Human Rights Activist News Agency (HRANA) – Evin Prison approved the transfer of prisoner Saeed Malekpour to the cardiology department of Taleqani Hospital last week after he suffered from a heart attack.
A Canadian resident and alumna of the elite Sharif University in Tehran, Malekpour has a growing list of medical complaints that authorities have ignored over the course of 10 years of imprisonment. His requests for medical treatment and furlough have repeatedly been denied.
Now, photographs taken during his recent hospitalization show a worrying mass on Malekpour’s right knee, MRI results on which are pending. Malekpour has also developed kidney stones and prostate issues during his time behind bars.
With an arm and a leg uncomfortably restrained to the gurney, his sister Maryam told HRANA that Malekpour had trouble getting restorative sleep during his three-day stay. Sources indicate he was banned from hospital visits and subjected to mistreatment by security forces.
In 2008, the Cyber Unit of the Islamic Revolutionary Guard Corps (IRGC), accusing Malekpour of managing Persian-language pornographic websites, arrested him during a trip to Iran to see family. Branch 28 of Tehran’s Revolutionary Court sentenced him to death plus seven and a half years in prison, on counts of “propaganda against the regime,” “blasphemy,” “insulting the Supreme Leader,” “insulting the president,” “contacting opposition groups” and “corruption on earth.”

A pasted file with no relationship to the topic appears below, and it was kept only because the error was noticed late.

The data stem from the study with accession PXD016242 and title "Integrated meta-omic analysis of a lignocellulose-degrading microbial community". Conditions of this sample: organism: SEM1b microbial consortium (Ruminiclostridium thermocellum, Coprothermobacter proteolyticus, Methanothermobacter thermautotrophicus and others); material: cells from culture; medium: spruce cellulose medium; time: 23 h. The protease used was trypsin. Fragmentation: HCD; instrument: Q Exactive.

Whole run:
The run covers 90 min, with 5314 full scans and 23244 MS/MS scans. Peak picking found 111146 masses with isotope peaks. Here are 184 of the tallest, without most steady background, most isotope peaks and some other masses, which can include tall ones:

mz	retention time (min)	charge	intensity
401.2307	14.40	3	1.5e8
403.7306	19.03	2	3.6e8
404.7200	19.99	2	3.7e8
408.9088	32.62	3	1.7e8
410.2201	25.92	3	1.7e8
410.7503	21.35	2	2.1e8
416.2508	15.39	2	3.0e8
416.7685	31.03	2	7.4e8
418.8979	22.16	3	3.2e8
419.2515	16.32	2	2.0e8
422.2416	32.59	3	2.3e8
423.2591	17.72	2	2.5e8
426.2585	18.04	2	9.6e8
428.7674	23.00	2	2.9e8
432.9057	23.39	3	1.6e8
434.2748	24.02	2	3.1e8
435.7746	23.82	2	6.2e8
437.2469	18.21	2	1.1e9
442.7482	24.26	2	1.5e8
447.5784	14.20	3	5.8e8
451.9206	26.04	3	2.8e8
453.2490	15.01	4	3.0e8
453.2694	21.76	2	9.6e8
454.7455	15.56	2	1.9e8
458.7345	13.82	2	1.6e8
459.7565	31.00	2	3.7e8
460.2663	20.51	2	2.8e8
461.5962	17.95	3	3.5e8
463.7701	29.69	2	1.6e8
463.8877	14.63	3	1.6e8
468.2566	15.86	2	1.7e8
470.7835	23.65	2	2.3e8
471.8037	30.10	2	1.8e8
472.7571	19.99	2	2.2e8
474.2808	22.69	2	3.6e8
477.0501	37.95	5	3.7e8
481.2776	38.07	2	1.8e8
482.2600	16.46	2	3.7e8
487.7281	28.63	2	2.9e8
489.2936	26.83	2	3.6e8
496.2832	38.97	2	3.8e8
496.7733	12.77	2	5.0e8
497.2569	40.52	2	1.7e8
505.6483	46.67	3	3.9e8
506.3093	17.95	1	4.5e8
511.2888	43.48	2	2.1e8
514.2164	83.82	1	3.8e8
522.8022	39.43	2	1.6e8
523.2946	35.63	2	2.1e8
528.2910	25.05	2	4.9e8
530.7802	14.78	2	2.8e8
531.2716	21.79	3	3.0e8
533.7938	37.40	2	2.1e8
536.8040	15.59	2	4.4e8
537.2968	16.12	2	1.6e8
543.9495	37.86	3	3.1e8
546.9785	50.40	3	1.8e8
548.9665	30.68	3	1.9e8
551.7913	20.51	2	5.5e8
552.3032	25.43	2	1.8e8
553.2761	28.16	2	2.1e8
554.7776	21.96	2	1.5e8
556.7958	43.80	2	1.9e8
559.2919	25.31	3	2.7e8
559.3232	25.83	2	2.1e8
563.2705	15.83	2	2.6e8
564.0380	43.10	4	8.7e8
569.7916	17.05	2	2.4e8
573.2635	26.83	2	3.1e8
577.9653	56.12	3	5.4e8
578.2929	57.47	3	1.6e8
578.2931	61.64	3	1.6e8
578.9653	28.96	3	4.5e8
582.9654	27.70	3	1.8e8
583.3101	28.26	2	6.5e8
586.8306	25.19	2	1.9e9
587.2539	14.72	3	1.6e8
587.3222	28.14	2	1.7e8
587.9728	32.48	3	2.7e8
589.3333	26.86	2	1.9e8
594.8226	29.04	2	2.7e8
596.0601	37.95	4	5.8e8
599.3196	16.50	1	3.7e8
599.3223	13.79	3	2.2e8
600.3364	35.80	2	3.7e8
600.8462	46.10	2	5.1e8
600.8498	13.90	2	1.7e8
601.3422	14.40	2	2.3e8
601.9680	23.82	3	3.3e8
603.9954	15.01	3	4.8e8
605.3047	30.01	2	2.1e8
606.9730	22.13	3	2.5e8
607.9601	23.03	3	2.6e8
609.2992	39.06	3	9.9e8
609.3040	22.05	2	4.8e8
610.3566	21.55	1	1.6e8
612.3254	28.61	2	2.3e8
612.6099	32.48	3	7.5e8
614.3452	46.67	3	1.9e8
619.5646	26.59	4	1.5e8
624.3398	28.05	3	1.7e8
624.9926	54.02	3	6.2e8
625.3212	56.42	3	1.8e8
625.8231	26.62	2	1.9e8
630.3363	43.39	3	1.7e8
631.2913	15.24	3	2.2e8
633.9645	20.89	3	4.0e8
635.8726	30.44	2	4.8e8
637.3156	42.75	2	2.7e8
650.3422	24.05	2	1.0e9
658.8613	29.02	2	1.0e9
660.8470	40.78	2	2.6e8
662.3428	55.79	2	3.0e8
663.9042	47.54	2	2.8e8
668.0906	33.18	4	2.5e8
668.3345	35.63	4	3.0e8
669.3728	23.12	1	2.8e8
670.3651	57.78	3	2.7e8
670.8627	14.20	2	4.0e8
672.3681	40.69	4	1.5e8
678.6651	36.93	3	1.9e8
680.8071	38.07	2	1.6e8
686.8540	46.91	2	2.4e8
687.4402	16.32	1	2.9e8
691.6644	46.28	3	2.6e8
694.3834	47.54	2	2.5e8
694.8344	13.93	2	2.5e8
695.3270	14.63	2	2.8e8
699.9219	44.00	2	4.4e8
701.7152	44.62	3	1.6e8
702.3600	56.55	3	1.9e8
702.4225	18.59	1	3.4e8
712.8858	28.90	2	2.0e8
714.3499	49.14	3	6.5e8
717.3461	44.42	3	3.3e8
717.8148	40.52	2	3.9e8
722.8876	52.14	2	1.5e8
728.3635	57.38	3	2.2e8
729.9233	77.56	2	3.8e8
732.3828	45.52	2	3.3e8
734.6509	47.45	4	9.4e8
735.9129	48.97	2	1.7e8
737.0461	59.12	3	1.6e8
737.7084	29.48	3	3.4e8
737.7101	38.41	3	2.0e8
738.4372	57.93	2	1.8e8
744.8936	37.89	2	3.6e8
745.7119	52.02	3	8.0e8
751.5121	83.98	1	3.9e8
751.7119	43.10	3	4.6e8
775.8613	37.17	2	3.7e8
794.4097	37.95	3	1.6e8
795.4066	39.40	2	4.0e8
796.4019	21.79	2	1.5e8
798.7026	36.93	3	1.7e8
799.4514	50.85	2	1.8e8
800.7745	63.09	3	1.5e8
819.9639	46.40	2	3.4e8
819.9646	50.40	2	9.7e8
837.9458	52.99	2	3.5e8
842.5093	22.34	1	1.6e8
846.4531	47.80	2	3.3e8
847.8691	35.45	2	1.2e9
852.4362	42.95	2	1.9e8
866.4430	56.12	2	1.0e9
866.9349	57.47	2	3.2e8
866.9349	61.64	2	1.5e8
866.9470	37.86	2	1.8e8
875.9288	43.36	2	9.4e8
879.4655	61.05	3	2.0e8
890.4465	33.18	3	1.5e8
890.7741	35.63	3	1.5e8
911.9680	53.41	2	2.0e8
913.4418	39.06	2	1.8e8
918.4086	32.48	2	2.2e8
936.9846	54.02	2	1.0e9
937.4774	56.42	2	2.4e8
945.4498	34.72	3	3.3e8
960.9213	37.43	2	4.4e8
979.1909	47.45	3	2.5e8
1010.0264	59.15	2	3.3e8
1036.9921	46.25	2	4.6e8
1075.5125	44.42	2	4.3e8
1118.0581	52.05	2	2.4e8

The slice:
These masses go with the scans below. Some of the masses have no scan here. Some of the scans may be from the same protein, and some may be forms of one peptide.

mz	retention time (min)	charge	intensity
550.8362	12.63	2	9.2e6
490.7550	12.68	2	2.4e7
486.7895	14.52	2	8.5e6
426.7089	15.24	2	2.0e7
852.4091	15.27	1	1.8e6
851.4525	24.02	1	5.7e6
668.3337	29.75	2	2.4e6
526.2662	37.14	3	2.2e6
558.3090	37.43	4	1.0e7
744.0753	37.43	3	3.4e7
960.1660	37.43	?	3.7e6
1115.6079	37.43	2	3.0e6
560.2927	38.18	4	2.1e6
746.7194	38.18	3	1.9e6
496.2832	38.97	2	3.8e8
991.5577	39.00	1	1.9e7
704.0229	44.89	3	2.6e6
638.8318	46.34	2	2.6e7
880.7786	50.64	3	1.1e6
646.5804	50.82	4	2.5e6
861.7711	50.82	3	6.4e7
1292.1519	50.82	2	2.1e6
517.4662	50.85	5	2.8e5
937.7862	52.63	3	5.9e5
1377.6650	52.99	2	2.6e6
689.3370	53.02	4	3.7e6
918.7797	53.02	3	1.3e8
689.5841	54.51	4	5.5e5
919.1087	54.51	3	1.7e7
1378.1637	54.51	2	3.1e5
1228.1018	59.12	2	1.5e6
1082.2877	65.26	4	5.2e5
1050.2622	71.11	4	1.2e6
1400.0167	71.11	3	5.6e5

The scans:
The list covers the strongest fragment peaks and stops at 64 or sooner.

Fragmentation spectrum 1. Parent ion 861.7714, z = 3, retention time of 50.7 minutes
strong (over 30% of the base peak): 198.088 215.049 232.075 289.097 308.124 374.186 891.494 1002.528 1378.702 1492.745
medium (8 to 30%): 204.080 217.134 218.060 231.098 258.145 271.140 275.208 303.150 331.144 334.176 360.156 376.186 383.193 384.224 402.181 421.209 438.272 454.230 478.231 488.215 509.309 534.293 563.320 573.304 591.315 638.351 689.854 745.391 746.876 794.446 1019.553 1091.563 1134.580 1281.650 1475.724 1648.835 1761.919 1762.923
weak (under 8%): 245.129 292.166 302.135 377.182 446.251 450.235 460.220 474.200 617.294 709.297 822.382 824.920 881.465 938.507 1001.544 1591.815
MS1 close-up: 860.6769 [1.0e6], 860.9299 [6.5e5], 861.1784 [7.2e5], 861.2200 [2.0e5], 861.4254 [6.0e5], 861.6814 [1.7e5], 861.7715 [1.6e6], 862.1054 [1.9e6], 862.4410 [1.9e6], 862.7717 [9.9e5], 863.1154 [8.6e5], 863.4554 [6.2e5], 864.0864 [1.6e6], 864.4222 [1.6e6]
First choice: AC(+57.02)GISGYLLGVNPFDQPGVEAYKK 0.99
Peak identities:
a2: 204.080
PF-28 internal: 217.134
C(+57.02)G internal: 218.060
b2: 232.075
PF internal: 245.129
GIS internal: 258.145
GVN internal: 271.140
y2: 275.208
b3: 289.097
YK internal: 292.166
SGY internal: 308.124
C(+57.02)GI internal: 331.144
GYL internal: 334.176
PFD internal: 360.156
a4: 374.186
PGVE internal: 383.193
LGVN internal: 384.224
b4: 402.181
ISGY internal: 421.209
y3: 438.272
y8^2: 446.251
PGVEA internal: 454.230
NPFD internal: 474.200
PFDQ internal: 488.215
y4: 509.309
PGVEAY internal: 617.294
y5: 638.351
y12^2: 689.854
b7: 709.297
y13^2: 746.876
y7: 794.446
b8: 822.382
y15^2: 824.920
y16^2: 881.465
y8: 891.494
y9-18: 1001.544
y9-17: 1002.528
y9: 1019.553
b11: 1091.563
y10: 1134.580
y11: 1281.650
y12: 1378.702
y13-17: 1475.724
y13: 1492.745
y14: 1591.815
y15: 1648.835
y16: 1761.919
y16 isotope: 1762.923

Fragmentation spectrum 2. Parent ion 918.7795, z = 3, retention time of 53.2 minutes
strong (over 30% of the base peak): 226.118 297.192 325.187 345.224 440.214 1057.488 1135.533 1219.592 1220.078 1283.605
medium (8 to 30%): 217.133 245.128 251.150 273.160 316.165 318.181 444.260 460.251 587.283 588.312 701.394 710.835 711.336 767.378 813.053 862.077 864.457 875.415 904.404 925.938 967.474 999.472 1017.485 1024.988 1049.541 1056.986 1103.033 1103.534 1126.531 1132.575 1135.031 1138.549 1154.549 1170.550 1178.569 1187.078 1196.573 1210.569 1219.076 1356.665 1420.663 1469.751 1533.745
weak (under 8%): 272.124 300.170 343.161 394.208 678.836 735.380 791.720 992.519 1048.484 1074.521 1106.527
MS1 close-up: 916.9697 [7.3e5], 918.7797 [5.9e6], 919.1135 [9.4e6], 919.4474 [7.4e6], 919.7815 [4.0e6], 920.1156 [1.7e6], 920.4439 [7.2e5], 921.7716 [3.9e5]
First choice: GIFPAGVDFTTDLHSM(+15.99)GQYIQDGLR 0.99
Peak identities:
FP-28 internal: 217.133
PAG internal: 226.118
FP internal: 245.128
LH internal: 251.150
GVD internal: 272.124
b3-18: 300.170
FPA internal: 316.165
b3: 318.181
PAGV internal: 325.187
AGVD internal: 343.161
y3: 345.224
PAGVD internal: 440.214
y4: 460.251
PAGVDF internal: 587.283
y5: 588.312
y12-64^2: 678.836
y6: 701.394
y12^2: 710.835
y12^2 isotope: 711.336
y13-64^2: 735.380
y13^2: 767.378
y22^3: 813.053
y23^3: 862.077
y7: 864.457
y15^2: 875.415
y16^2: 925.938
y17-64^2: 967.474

Malekpour’s death penalty sentence, though confirmed by the Supreme Court and sent to the Enforcement Department, was eventually reduced to a life sentence. Throughout his legal proceedings, Malekpour has insisted that case analysis by a computer and internet expert would absolve him of the aforementioned charges.
In a letter written from prison, Malekpour said he was previously isolated in solitary confinement for 320 days, during which time he was subject to torture, and given only a Qur’an, a Turbah [prayer clay tablet], and bottle of water.
Malekpour’s family has also borne the pain of his legal ordeal. Promising him that it would facilitate a bail release, authorities coerced Malekpour to provide a taped confession which was televised shortly after his father’s death in 2009. Malekpour learned of his father’s passing in a five-minute phone call 40 days after the fact.